The Coalition has successfully remastered a classic but can it create its own from scratch?
The Coalition has more or less arrived with Gears of War: Ultimate Edition, its remaster/remake of Epic’s first game in the franchise. It’s been an interesting journey thus far, seeing as how the studio started as Black Tusk before Microsoft purchased the Gears of War IP, hired former Epic Games director of production Rod Fergusson and effectively devoted resources to the next big sequel, Gears of War 4. Now that Gears of War: Ultimate Edition is out and about, it’s worth looking at what the future holds for the franchise.
In many ways, Gears of War: Ultimate Edition was essentially a trial for The Coalition. Is it capable of staying true to the spirit of the franchise while still pushing the Xbox One’s hardware for all its worth? In such instances, it proves easier to stick to the gameplay aspects that fans love the most and focus on “improving” the overall presentation. Kudos to The Coalition for going above and beyond in that department and truly making the Ultimate Edition stand out as a 2015 title rather than a 2006 game with a higher resolution, frame rate and some extra bells and whistles.
"When observing Gears of War 4’s initial reveal at E3 2015, I couldn’t help but think about Halo 4. 343 Industries had done its best to keep the original feel of Halo while introducing changes in its own way."
This isn’t to say the multiplayer aspect is perfect. Hit up threads on Reddit like this and you’ll find plenty of people annoyed about the online competitive play. It’s actually interesting that Horde mode is absent in the Ultimate Edition because honestly, how many people cared about the PvP in Gears of War versus the Horde Mode in Gears of War 2 onwards? Even if PvP is a component of Gears of War 4, we wouldn’t bank on it being the main focus.
Because the selling point of Gears of War has never really been the PvP. It’s always come down to experiencing the gameplay with your friends and Horde mode exploited this wonderfully. If you were tired of campaign co-op, then just hop in for a few rounds of Horde mode and try to survive against increasingly overwhelming odds. Gears of War 3 further upped the ante by offering various different traps, turrents and equipment to upgrade and unlock. The point is – there was a reason for those who were a fan of the gameplay to go back and have fun.
When observing Gears of War 4’s initial reveal at E3 2015, I couldn’t help but think about Halo 4. 343 Industries had done its best to keep the original feel of Halo while introducing changes in its own way. These changes manifested themselves much more strongly in multiplayer, especially with regards to Spartan abilities, but for the campaign, the pacing and overall mission structure didn’t feel too revolutionary. Of course, this isn’t to say they were dull either – they simply felt safe and well within requirements. With Halo 5: Guardians, we now see 343 Industries touting about the increased verticality of maps, adding new squad-based features and commands, two separate stories within one campaign and much more. It’s begun the process of finding its groove in Halo – time will tell if it actually works out or not.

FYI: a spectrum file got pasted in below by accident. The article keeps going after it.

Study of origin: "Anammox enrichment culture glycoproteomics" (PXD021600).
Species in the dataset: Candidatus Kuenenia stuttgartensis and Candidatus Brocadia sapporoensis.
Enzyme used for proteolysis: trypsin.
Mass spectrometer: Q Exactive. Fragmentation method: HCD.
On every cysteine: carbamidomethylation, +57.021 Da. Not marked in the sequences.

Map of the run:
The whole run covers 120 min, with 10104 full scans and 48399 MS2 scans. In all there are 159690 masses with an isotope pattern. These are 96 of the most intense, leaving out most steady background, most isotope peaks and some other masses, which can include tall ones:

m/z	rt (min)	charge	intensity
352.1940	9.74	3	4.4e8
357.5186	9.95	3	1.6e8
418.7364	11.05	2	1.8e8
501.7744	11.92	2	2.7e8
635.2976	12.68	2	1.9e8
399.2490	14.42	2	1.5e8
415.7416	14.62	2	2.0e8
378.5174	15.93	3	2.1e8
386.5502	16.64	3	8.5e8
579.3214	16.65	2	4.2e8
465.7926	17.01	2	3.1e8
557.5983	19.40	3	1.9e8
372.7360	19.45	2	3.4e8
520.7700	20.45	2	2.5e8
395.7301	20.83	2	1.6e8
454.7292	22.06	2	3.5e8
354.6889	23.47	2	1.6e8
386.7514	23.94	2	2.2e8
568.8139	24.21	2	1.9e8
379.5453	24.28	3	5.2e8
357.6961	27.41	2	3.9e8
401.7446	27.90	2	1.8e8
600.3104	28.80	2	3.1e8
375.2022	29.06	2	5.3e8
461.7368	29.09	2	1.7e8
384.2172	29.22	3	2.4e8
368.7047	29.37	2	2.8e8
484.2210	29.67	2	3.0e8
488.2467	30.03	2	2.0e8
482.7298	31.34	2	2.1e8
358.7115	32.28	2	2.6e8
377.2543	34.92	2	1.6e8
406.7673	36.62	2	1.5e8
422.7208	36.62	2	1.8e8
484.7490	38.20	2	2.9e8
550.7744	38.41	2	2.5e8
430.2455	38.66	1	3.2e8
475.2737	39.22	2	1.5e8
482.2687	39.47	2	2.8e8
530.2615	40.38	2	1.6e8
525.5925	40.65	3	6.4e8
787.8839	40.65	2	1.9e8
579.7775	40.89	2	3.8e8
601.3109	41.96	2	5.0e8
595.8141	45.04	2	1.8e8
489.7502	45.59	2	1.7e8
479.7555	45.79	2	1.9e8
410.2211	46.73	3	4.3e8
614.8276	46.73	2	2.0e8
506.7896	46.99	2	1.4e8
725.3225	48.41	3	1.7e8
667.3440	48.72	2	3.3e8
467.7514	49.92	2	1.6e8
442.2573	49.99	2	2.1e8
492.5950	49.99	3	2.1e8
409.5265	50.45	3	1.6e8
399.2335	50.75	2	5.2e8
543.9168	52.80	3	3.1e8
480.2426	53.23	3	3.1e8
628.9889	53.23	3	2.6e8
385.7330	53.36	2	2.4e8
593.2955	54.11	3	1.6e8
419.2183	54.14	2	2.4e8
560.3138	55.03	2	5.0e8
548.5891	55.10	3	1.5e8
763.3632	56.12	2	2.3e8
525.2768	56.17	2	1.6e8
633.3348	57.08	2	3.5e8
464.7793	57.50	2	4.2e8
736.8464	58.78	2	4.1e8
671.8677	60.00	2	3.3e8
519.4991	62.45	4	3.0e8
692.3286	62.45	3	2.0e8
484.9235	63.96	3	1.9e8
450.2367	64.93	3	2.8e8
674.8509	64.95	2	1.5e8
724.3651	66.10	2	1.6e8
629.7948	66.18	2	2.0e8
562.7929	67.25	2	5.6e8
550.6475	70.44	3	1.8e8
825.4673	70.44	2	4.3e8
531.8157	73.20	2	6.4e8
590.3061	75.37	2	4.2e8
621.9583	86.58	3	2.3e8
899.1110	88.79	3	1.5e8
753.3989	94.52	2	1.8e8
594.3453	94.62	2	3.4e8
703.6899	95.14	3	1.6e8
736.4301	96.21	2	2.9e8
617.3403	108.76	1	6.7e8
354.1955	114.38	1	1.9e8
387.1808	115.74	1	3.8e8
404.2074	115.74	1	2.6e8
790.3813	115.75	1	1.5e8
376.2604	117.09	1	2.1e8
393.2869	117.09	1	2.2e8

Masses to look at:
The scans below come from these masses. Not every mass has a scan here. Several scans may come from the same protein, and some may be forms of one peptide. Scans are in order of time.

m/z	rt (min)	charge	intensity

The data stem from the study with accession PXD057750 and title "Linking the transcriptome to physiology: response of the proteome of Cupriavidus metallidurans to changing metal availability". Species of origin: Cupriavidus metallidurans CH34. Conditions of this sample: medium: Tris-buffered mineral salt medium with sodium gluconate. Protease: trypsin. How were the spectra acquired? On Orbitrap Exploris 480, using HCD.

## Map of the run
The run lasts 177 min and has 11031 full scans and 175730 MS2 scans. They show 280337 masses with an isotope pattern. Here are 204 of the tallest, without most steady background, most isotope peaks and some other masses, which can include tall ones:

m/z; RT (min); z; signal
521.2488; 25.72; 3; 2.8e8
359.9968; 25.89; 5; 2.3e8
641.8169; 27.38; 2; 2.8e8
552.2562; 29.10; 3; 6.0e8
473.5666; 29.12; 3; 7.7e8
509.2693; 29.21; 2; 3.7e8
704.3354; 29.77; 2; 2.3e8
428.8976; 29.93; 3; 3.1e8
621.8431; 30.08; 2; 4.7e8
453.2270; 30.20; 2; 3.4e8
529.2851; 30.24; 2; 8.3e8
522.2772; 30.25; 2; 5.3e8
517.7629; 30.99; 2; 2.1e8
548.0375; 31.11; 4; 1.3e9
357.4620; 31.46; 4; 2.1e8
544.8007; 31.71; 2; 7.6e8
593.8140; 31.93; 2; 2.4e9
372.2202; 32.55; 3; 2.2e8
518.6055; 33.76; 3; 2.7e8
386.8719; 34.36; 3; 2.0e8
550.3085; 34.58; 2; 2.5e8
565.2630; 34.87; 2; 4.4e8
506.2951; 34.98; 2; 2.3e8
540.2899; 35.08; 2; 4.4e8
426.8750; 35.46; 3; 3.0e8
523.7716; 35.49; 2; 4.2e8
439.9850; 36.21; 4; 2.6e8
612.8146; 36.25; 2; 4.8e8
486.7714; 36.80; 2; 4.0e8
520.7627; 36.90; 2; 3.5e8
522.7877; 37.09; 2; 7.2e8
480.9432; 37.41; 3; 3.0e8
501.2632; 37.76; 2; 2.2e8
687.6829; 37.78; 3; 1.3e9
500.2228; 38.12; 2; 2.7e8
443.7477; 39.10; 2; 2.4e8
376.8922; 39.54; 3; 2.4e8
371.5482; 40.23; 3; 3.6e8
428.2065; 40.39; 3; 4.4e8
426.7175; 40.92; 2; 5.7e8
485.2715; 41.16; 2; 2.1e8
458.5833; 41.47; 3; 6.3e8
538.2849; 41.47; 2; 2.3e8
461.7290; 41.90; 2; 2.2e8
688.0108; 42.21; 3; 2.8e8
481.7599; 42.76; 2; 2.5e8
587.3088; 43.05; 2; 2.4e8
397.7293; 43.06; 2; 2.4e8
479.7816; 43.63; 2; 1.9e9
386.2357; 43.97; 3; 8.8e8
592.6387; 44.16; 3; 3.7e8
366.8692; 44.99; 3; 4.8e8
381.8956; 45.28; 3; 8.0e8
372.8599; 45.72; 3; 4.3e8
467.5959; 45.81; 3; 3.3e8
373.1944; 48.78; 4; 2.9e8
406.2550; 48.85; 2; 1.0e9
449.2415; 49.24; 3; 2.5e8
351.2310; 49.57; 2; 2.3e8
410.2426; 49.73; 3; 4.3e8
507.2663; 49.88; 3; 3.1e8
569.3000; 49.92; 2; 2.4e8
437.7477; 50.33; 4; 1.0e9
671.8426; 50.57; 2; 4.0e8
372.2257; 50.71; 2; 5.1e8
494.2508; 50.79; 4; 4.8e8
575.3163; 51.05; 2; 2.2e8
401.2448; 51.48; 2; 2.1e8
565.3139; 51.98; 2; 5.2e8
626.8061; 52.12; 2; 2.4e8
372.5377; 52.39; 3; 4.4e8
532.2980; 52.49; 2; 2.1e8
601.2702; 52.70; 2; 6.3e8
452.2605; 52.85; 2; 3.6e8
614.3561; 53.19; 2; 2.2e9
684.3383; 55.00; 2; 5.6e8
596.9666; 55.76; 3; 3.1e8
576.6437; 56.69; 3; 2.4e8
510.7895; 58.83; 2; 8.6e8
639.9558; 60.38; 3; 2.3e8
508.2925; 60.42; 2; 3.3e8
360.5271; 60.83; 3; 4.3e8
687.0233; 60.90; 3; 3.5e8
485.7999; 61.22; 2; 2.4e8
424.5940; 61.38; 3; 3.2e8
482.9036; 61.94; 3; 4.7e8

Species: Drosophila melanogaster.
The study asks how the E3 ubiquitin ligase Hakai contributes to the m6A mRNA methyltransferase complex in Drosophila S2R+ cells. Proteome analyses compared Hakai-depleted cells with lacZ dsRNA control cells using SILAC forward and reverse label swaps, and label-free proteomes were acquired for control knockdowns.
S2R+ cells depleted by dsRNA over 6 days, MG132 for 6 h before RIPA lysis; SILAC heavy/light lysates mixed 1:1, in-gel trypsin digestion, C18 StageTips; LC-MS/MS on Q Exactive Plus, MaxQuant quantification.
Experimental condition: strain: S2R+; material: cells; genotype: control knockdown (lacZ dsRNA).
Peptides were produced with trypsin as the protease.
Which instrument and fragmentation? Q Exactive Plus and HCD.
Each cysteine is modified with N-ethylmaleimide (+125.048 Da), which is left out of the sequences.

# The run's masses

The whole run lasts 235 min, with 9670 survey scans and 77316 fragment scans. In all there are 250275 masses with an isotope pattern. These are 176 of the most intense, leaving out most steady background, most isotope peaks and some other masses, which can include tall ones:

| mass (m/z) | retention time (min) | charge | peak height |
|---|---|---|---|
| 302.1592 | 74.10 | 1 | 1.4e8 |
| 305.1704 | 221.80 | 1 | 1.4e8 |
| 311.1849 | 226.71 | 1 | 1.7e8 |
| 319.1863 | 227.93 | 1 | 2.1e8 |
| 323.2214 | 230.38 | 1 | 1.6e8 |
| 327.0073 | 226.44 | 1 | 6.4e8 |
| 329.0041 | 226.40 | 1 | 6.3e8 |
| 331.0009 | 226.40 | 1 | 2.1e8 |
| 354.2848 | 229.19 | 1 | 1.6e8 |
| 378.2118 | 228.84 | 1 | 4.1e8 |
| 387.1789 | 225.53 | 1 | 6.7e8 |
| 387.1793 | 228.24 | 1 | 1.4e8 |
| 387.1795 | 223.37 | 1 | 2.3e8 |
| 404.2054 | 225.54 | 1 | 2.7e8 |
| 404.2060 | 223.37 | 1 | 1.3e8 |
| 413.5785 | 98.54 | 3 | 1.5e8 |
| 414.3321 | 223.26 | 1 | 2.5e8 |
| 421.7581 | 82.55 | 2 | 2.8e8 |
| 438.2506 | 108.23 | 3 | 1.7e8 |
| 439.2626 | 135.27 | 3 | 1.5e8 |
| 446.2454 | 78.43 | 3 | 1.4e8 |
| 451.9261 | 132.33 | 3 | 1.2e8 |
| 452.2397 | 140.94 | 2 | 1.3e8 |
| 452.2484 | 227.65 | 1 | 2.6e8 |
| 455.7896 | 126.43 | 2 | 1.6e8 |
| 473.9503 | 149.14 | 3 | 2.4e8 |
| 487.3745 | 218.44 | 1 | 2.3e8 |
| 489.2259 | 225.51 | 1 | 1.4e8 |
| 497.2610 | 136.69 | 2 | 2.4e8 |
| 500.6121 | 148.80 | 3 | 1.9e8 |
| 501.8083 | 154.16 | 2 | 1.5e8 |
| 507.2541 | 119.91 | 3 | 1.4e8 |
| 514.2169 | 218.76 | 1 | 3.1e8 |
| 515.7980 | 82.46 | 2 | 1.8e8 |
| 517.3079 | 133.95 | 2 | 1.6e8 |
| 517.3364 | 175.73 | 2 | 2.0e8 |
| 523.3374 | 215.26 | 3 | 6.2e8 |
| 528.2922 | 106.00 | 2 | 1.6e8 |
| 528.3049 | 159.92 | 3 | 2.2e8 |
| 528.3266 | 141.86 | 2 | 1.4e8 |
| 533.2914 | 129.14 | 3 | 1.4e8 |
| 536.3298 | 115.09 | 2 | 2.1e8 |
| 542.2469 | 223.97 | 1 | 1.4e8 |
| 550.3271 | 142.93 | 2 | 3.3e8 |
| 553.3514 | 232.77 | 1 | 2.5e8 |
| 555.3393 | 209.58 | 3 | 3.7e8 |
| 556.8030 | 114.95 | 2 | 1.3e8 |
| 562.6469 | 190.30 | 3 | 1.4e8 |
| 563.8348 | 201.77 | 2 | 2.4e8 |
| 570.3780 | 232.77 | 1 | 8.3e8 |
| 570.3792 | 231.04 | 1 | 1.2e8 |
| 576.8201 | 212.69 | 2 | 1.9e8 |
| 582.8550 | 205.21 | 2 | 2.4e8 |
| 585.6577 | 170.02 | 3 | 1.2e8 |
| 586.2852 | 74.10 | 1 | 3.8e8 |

"Honestly, Gears of War: Ultimate Edition was a fun little diversion in this year full of AAA releases. But is it an accurate road-map for Gears of War 4?"
Now that The Coalition has familiarized itself with the Gears franchise, will it go significantly outside of the box with Gears of War 4? Will it try to keep things safe, relying on the tried and true gunplay and co-op elements to carry it through? It’s fairly early to tell at this point, though the promise of a more personal story between its characters does at least indicate some change in the overall writing. Regardless of which audience the developer wants to cater to, there’s no denying that it has to make an impact with Gears of War 4. It has to have some kind of hook that will keep people playing, just like with the old games. It may also need something to attract new players. How do you go about balancing the new and the old in a way that satisfies everyone? You honestly don’t, at the end of the day, and if you’re not catering to one or the other segment, then you’re introducing something that will keep everyone playing regardless.
Honestly, Gears of War: Ultimate Edition was a fun little diversion in this year full of AAA releases. It was a blast from the past which looked very good visually and offered a meaty campaign with some decent multiplayer (depending on what you define as “decent”, that is). It’s selling relatively well, as indicated by its UK sales in the past few weeks, and has obtained some manner of critical acclaim. But is it an accurate road-map for Gears of War 4? Was Halo: The Master Chief Collection an accurate representation of what 343 Industries would be capable of in Halo 5: Guardians? Does the Ultimate Edition prove The Coalition’s competency and visual prowess in remastering a decidedly old design or is it simply the prologue to changes that could debut in Gears of War 4? Perhaps one last hurrah before the new age is ushered in?
Whatever the case may be, Gears of War 4 has an uphill battle to face en route to its Holiday 2016 release and around that time, it will have to choose between Epic’s design and mechanics versus truly forwarding the franchise’s future.